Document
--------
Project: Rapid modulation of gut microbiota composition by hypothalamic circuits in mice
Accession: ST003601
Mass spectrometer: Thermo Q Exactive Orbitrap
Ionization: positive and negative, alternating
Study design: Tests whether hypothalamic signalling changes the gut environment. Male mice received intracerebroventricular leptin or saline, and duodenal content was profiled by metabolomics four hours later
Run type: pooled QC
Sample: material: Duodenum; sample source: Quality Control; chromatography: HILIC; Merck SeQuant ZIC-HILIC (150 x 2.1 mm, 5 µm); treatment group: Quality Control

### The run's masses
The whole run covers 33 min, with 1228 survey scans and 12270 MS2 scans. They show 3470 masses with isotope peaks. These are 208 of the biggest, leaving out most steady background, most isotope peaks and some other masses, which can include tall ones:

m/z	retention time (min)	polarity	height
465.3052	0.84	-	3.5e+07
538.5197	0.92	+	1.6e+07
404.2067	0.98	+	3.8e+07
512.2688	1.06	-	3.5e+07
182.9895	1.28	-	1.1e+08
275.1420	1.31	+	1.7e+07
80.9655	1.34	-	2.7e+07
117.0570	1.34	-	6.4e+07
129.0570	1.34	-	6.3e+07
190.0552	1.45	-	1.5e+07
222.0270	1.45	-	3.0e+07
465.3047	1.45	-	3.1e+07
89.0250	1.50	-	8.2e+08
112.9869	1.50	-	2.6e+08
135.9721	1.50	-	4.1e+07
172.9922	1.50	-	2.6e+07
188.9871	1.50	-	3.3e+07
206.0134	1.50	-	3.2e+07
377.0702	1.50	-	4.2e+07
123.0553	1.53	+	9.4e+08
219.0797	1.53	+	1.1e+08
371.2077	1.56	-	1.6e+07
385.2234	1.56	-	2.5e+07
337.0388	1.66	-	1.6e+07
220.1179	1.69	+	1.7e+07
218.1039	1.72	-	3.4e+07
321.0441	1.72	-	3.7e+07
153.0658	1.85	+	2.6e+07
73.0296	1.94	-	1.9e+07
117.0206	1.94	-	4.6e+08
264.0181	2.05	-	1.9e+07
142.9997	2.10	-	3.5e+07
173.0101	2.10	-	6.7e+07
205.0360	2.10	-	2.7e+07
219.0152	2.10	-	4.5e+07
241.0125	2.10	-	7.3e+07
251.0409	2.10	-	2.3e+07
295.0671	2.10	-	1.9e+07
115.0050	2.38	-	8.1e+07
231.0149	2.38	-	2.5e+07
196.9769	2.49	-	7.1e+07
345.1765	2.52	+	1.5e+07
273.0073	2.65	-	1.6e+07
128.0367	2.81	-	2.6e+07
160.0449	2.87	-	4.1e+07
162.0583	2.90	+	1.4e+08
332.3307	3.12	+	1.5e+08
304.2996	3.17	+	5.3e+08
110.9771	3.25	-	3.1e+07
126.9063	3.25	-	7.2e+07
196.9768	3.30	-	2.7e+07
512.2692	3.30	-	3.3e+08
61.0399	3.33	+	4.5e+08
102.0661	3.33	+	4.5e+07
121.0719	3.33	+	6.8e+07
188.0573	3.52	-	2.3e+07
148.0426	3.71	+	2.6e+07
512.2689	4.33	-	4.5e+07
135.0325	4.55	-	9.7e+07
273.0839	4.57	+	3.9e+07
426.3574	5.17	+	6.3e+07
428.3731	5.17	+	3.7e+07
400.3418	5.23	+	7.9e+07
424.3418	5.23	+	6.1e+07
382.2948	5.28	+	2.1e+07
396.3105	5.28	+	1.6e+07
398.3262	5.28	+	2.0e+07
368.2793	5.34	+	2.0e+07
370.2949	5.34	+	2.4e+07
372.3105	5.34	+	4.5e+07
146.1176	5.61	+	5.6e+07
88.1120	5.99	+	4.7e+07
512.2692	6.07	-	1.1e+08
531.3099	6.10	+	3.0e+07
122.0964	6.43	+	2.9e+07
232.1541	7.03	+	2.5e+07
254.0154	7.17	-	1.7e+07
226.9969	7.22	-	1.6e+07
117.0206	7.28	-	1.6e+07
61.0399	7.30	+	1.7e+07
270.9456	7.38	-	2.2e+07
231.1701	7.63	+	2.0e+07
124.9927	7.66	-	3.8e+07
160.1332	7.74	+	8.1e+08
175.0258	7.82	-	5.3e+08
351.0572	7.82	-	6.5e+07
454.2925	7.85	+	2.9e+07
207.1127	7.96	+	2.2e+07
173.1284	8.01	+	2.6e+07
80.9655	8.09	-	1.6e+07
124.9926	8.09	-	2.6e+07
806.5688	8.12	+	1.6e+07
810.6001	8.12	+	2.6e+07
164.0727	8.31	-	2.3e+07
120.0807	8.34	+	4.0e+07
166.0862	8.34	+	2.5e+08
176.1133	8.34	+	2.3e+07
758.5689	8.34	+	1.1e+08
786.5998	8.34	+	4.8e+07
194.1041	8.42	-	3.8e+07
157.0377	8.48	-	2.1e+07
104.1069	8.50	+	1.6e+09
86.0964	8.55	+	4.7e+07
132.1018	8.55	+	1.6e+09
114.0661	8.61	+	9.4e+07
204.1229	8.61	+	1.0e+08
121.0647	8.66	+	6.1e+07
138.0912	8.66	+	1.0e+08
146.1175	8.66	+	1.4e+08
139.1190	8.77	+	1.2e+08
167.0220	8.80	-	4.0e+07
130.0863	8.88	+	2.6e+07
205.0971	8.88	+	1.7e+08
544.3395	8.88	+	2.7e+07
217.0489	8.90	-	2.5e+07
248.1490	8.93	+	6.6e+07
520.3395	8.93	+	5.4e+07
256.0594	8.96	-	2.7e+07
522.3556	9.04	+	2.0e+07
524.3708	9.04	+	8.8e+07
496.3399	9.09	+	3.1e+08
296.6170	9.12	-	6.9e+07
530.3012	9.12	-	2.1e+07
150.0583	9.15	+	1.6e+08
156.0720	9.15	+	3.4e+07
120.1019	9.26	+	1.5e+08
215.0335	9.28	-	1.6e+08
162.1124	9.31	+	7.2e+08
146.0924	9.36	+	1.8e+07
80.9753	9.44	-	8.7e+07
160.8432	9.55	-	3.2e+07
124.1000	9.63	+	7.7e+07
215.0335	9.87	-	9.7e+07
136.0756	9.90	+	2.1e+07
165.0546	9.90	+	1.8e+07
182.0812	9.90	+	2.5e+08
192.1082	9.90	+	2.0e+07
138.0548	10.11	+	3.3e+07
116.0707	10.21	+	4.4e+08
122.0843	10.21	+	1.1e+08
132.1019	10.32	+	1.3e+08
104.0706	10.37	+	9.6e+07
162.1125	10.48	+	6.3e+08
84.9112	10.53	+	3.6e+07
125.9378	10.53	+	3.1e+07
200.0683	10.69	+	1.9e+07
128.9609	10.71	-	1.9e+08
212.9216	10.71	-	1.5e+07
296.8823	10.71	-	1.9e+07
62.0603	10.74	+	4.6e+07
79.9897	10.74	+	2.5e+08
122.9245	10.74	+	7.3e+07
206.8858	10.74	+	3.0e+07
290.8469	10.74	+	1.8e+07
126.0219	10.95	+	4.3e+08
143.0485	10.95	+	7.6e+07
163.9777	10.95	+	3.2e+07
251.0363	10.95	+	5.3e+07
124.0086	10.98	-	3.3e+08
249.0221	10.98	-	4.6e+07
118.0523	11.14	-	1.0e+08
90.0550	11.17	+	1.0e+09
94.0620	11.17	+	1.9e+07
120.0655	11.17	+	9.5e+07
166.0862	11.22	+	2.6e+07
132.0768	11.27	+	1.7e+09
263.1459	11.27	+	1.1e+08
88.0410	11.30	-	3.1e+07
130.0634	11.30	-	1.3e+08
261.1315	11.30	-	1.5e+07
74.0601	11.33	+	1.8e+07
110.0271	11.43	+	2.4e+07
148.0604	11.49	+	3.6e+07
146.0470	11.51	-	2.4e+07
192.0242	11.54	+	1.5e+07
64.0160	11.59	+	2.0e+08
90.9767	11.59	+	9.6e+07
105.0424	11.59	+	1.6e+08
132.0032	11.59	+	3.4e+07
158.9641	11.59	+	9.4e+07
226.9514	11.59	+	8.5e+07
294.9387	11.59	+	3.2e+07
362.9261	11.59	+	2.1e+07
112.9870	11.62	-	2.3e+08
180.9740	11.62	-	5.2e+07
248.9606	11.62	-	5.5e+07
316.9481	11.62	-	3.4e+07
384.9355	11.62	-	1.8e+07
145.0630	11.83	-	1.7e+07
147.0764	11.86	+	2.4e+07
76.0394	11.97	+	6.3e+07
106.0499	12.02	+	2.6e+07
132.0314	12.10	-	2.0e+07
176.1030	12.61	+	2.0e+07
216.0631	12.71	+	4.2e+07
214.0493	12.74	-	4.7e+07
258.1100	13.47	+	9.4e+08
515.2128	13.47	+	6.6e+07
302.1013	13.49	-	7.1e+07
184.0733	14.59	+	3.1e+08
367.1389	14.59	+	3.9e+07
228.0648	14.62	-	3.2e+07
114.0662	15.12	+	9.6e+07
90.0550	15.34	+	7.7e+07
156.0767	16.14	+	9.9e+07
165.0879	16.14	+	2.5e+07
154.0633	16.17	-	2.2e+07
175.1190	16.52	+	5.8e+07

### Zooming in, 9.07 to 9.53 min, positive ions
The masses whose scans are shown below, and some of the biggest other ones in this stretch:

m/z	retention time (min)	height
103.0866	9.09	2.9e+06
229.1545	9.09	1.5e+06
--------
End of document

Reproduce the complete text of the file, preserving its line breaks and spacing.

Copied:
Project: Rapid modulation of gut microbiota composition by hypothalamic circuits in mice
Accession: ST003601
Mass spectrometer: Thermo Q Exactive Orbitrap
Ionization: positive and negative, alternating
Study design: Tests whether hypothalamic signalling changes the gut environment. Male mice received intracerebroventricular leptin or saline, and duodenal content was profiled by metabolomics four hours later
Run type: pooled QC
Sample: material: Duodenum; sample source: Quality Control; chromatography: HILIC; Merck SeQuant ZIC-HILIC (150 x 2.1 mm, 5 µm); treatment group: Quality Control

### The run's masses
The whole run covers 33 min, with 1228 survey scans and 12270 MS2 scans. They show 3470 masses with isotope peaks. These are 208 of the biggest, leaving out most steady background, most isotope peaks and some other masses, which can include tall ones:

m/z	retention time (min)	polarity	height
465.3052	0.84	-	3.5e+07
538.5197	0.92	+	1.6e+07
404.2067	0.98	+	3.8e+07
512.2688	1.06	-	3.5e+07
182.9895	1.28	-	1.1e+08
275.1420	1.31	+	1.7e+07
80.9655	1.34	-	2.7e+07
117.0570	1.34	-	6.4e+07
129.0570	1.34	-	6.3e+07
190.0552	1.45	-	1.5e+07
222.0270	1.45	-	3.0e+07
465.3047	1.45	-	3.1e+07
89.0250	1.50	-	8.2e+08
112.9869	1.50	-	2.6e+08
135.9721	1.50	-	4.1e+07
172.9922	1.50	-	2.6e+07
188.9871	1.50	-	3.3e+07
206.0134	1.50	-	3.2e+07
377.0702	1.50	-	4.2e+07
123.0553	1.53	+	9.4e+08
219.0797	1.53	+	1.1e+08
371.2077	1.56	-	1.6e+07
385.2234	1.56	-	2.5e+07
337.0388	1.66	-	1.6e+07
220.1179	1.69	+	1.7e+07
218.1039	1.72	-	3.4e+07
321.0441	1.72	-	3.7e+07
153.0658	1.85	+	2.6e+07
73.0296	1.94	-	1.9e+07
117.0206	1.94	-	4.6e+08
264.0181	2.05	-	1.9e+07
142.9997	2.10	-	3.5e+07
173.0101	2.10	-	6.7e+07
205.0360	2.10	-	2.7e+07
219.0152	2.10	-	4.5e+07
241.0125	2.10	-	7.3e+07
251.0409	2.10	-	2.3e+07
295.0671	2.10	-	1.9e+07
115.0050	2.38	-	8.1e+07
231.0149	2.38	-	2.5e+07
196.9769	2.49	-	7.1e+07
345.1765	2.52	+	1.5e+07
273.0073	2.65	-	1.6e+07
128.0367	2.81	-	2.6e+07
160.0449	2.87	-	4.1e+07
162.0583	2.90	+	1.4e+08
332.3307	3.12	+	1.5e+08
304.2996	3.17	+	5.3e+08
110.9771	3.25	-	3.1e+07
126.9063	3.25	-	7.2e+07
196.9768	3.30	-	2.7e+07
512.2692	3.30	-	3.3e+08
61.0399	3.33	+	4.5e+08
102.0661	3.33	+	4.5e+07
121.0719	3.33	+	6.8e+07
188.0573	3.52	-	2.3e+07
148.0426	3.71	+	2.6e+07
512.2689	4.33	-	4.5e+07
135.0325	4.55	-	9.7e+07
273.0839	4.57	+	3.9e+07
426.3574	5.17	+	6.3e+07
428.3731	5.17	+	3.7e+07
400.3418	5.23	+	7.9e+07
424.3418	5.23	+	6.1e+07
382.2948	5.28	+	2.1e+07
396.3105	5.28	+	1.6e+07
398.3262	5.28	+	2.0e+07
368.2793	5.34	+	2.0e+07
370.2949	5.34	+	2.4e+07
372.3105	5.34	+	4.5e+07
146.1176	5.61	+	5.6e+07
88.1120	5.99	+	4.7e+07
512.2692	6.07	-	1.1e+08
531.3099	6.10	+	3.0e+07
122.0964	6.43	+	2.9e+07
232.1541	7.03	+	2.5e+07
254.0154	7.17	-	1.7e+07
226.9969	7.22	-	1.6e+07
117.0206	7.28	-	1.6e+07
61.0399	7.30	+	1.7e+07
270.9456	7.38	-	2.2e+07
231.1701	7.63	+	2.0e+07
124.9927	7.66	-	3.8e+07
160.1332	7.74	+	8.1e+08
175.0258	7.82	-	5.3e+08
351.0572	7.82	-	6.5e+07
454.2925	7.85	+	2.9e+07
207.1127	7.96	+	2.2e+07
173.1284	8.01	+	2.6e+07
80.9655	8.09	-	1.6e+07
124.9926	8.09	-	2.6e+07
806.5688	8.12	+	1.6e+07
810.6001	8.12	+	2.6e+07
164.0727	8.31	-	2.3e+07
120.0807	8.34	+	4.0e+07
166.0862	8.34	+	2.5e+08
176.1133	8.34	+	2.3e+07
758.5689	8.34	+	1.1e+08
786.5998	8.34	+	4.8e+07
194.1041	8.42	-	3.8e+07
157.0377	8.48	-	2.1e+07
104.1069	8.50	+	1.6e+09
86.0964	8.55	+	4.7e+07
132.1018	8.55	+	1.6e+09
114.0661	8.61	+	9.4e+07
204.1229	8.61	+	1.0e+08
121.0647	8.66	+	6.1e+07
138.0912	8.66	+	1.0e+08
146.1175	8.66	+	1.4e+08
139.1190	8.77	+	1.2e+08
167.0220	8.80	-	4.0e+07
130.0863	8.88	+	2.6e+07
205.0971	8.88	+	1.7e+08
544.3395	8.88	+	2.7e+07
217.0489	8.90	-	2.5e+07
248.1490	8.93	+	6.6e+07
520.3395	8.93	+	5.4e+07
256.0594	8.96	-	2.7e+07
522.3556	9.04	+	2.0e+07
524.3708	9.04	+	8.8e+07
496.3399	9.09	+	3.1e+08
296.6170	9.12	-	6.9e+07
530.3012	9.12	-	2.1e+07
150.0583	9.15	+	1.6e+08
156.0720	9.15	+	3.4e+07
120.1019	9.26	+	1.5e+08
215.0335	9.28	-	1.6e+08
162.1124	9.31	+	7.2e+08
146.0924	9.36	+	1.8e+07
80.9753	9.44	-	8.7e+07
160.8432	9.55	-	3.2e+07
124.1000	9.63	+	7.7e+07
215.0335	9.87	-	9.7e+07
136.0756	9.90	+	2.1e+07
165.0546	9.90	+	1.8e+07
182.0812	9.90	+	2.5e+08
192.1082	9.90	+	2.0e+07
138.0548	10.11	+	3.3e+07
116.0707	10.21	+	4.4e+08
122.0843	10.21	+	1.1e+08
132.1019	10.32	+	1.3e+08
104.0706	10.37	+	9.6e+07
162.1125	10.48	+	6.3e+08
84.9112	10.53	+	3.6e+07
125.9378	10.53	+	3.1e+07
200.0683	10.69	+	1.9e+07
128.9609	10.71	-	1.9e+08
212.9216	10.71	-	1.5e+07
296.8823	10.71	-	1.9e+07
62.0603	10.74	+	4.6e+07
79.9897	10.74	+	2.5e+08
122.9245	10.74	+	7.3e+07
206.8858	10.74	+	3.0e+07
290.8469	10.74	+	1.8e+07
126.0219	10.95	+	4.3e+08
143.0485	10.95	+	7.6e+07
163.9777	10.95	+	3.2e+07
251.0363	10.95	+	5.3e+07
124.0086	10.98	-	3.3e+08
249.0221	10.98	-	4.6e+07
118.0523	11.14	-	1.0e+08
90.0550	11.17	+	1.0e+09
94.0620	11.17	+	1.9e+07
120.0655	11.17	+	9.5e+07
166.0862	11.22	+	2.6e+07
132.0768	11.27	+	1.7e+09
263.1459	11.27	+	1.1e+08
88.0410	11.30	-	3.1e+07
130.0634	11.30	-	1.3e+08
261.1315	11.30	-	1.5e+07
74.0601	11.33	+	1.8e+07
110.0271	11.43	+	2.4e+07
148.0604	11.49	+	3.6e+07
146.0470	11.51	-	2.4e+07
192.0242	11.54	+	1.5e+07
64.0160	11.59	+	2.0e+08
90.9767	11.59	+	9.6e+07
105.0424	11.59	+	1.6e+08
132.0032	11.59	+	3.4e+07
158.9641	11.59	+	9.4e+07
226.9514	11.59	+	8.5e+07
294.9387	11.59	+	3.2e+07
362.9261	11.59	+	2.1e+07
112.9870	11.62	-	2.3e+08
180.9740	11.62	-	5.2e+07
248.9606	11.62	-	5.5e+07
316.9481	11.62	-	3.4e+07
384.9355	11.62	-	1.8e+07
145.0630	11.83	-	1.7e+07
147.0764	11.86	+	2.4e+07
76.0394	11.97	+	6.3e+07
106.0499	12.02	+	2.6e+07
132.0314	12.10	-	2.0e+07
176.1030	12.61	+	2.0e+07
216.0631	12.71	+	4.2e+07
214.0493	12.74	-	4.7e+07
258.1100	13.47	+	9.4e+08
515.2128	13.47	+	6.6e+07
302.1013	13.49	-	7.1e+07
184.0733	14.59	+	3.1e+08
367.1389	14.59	+	3.9e+07
228.0648	14.62	-	3.2e+07
114.0662	15.12	+	9.6e+07
90.0550	15.34	+	7.7e+07
156.0767	16.14	+	9.9e+07
165.0879	16.14	+	2.5e+07
154.0633	16.17	-	2.2e+07
175.1190	16.52	+	5.8e+07

### Zooming in, 9.07 to 9.53 min, positive ions
The masses whose scans are shown below, and some of the biggest other ones in this stretch:

m/z	retention time (min)	height
103.0866	9.09	2.9e+06
229.1545	9.09	1.5e+06